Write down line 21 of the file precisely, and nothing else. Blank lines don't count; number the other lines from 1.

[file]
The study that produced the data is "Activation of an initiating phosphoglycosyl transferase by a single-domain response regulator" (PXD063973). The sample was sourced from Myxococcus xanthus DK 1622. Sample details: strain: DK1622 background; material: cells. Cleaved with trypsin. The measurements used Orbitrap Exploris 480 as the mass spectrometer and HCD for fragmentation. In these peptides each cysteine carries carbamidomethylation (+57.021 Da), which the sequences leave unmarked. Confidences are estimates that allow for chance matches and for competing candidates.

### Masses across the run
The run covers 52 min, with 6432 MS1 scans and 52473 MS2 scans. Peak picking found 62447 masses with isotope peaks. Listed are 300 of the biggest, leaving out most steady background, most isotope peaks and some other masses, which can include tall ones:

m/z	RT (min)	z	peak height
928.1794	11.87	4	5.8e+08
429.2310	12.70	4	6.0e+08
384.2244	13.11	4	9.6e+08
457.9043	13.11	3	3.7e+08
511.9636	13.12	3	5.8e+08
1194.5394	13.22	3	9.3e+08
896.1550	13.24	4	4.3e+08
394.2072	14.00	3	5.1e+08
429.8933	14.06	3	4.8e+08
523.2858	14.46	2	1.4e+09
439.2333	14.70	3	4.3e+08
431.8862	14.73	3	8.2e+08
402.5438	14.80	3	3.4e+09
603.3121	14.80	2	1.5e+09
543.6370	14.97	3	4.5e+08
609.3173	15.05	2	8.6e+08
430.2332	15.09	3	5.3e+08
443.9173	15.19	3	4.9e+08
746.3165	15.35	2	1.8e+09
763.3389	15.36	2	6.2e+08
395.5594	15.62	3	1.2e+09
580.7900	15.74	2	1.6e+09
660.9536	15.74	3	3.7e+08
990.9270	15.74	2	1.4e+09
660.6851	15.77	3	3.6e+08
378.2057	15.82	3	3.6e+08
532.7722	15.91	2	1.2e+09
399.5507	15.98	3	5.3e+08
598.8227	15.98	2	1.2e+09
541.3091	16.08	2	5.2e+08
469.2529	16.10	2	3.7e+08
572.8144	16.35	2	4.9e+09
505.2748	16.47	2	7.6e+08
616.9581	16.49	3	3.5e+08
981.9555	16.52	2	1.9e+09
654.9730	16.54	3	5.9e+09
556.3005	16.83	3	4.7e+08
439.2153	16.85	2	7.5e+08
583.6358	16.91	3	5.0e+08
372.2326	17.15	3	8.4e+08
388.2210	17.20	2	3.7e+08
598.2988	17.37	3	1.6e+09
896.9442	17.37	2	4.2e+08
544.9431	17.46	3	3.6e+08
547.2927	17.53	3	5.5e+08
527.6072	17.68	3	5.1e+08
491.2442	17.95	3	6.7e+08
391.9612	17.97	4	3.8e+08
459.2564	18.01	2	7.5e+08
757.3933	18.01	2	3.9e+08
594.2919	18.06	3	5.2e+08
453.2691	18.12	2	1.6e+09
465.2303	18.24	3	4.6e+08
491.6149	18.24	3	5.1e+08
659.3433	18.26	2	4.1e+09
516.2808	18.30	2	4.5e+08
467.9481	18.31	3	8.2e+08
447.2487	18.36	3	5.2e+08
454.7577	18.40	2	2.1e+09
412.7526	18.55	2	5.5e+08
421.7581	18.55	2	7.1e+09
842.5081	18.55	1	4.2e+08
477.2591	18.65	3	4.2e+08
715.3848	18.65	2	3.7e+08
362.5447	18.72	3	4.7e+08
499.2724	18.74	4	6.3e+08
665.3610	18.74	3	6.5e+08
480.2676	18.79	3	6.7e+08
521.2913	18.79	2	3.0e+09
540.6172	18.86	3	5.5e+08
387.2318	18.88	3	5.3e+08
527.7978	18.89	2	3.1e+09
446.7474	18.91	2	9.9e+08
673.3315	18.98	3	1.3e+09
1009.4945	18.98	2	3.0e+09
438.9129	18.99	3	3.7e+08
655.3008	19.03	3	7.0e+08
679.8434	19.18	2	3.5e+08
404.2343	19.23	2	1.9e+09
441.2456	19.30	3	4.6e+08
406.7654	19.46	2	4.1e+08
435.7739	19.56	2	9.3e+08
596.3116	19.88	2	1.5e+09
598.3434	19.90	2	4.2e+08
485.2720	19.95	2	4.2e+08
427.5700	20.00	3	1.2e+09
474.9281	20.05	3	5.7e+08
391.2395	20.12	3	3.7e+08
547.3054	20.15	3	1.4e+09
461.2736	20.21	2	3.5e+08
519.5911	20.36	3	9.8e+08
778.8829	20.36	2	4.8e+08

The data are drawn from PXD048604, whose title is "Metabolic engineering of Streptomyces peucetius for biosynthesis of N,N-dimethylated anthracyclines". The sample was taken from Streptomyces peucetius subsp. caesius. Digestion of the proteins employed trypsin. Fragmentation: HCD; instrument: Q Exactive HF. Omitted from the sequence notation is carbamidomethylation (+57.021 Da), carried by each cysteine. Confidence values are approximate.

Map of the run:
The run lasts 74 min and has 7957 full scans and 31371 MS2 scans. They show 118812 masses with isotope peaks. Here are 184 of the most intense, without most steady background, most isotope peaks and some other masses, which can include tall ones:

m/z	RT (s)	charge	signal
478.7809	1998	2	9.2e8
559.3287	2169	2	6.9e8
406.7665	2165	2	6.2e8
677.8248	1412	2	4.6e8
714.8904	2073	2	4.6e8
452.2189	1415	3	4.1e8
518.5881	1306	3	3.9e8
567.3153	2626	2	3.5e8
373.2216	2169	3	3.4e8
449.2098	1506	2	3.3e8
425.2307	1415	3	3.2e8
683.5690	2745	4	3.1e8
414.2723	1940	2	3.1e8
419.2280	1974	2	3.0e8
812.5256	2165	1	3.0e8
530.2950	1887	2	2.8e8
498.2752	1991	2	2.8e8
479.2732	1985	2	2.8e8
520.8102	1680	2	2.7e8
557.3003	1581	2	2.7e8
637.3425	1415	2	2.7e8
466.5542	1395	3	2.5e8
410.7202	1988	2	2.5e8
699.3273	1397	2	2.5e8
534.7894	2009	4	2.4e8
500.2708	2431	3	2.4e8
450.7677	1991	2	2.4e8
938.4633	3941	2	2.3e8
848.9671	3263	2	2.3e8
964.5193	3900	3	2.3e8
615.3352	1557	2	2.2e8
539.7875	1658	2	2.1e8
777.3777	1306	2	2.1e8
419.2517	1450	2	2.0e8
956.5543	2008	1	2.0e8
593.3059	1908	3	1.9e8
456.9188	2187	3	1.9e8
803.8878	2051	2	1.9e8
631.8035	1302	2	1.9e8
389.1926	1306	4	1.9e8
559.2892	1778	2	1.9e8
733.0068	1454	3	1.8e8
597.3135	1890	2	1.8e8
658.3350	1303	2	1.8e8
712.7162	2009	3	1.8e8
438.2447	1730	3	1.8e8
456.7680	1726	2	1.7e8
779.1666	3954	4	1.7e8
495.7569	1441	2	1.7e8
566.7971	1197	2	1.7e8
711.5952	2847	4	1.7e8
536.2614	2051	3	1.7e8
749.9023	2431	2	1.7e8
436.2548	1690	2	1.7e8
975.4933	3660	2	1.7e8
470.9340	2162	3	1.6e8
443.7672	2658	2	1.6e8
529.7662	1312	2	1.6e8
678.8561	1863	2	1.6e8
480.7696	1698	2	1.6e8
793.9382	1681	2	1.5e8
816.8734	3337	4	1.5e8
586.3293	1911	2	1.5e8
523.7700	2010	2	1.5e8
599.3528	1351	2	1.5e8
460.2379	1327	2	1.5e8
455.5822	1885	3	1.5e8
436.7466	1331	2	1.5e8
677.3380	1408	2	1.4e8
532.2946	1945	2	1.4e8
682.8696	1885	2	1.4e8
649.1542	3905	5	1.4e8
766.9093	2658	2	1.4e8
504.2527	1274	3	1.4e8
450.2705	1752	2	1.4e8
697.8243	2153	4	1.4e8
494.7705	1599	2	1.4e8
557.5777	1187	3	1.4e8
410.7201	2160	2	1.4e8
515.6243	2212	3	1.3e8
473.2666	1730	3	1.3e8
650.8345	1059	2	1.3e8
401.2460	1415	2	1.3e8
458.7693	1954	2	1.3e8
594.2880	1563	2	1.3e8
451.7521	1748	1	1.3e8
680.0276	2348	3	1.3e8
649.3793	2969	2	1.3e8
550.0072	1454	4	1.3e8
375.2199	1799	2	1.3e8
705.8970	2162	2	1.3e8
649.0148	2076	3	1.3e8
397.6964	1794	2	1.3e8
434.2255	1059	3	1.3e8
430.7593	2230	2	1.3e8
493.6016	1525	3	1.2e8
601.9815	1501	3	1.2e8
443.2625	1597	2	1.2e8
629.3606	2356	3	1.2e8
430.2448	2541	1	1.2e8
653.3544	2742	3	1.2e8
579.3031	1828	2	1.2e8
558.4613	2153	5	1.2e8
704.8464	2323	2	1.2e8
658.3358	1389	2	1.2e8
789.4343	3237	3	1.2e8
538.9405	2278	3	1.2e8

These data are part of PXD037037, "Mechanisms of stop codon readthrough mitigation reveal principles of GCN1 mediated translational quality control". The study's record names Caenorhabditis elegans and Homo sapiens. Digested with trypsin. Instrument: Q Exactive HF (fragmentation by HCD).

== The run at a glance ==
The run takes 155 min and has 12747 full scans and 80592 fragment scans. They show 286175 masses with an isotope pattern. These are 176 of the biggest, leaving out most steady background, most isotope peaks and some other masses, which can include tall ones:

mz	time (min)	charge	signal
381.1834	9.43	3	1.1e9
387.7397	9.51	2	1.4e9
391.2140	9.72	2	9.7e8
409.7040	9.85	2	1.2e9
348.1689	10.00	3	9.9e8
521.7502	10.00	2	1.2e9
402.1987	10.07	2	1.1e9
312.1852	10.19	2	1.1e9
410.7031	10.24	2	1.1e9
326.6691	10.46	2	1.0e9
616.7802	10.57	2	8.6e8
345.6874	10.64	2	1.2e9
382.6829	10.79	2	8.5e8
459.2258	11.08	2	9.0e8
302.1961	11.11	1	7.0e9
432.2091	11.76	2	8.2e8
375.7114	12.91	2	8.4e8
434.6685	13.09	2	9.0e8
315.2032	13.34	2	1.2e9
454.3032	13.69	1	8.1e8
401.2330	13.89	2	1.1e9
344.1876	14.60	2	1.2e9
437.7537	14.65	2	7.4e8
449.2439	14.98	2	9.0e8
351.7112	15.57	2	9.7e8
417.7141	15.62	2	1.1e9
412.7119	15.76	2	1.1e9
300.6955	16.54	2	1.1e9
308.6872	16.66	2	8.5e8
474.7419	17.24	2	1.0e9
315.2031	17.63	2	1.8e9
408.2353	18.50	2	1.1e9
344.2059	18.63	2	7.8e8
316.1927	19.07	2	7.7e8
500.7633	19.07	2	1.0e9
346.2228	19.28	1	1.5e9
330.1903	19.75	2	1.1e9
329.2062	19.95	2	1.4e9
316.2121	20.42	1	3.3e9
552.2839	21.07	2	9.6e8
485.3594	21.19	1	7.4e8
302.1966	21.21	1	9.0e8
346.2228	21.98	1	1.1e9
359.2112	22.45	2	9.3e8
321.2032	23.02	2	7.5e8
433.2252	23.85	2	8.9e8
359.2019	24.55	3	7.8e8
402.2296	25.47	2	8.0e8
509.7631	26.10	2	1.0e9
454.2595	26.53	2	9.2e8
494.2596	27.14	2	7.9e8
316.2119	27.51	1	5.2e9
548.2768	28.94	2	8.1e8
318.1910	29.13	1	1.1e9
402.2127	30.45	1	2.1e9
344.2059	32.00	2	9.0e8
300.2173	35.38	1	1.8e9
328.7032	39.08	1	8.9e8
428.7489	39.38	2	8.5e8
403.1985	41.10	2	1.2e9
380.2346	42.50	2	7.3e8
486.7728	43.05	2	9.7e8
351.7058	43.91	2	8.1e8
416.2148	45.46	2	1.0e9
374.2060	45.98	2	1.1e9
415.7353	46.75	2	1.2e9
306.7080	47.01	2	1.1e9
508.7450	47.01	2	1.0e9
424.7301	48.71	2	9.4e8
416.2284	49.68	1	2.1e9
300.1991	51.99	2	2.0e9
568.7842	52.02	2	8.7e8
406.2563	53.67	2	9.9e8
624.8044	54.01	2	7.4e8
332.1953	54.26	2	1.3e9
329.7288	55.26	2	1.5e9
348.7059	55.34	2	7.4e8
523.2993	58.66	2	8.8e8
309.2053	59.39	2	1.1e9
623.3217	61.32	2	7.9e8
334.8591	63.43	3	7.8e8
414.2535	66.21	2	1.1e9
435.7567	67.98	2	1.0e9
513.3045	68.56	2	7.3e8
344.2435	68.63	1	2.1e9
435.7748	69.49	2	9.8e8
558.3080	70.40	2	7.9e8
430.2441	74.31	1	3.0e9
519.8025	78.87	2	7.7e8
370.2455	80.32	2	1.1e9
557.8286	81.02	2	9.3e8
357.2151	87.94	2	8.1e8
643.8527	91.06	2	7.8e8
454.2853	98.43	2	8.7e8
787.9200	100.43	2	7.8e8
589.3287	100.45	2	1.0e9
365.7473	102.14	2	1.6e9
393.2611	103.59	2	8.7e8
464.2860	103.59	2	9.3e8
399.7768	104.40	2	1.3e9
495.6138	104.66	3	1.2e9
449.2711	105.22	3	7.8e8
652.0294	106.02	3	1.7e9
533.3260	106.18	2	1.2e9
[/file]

430.2332	15.09	3	5.3e+08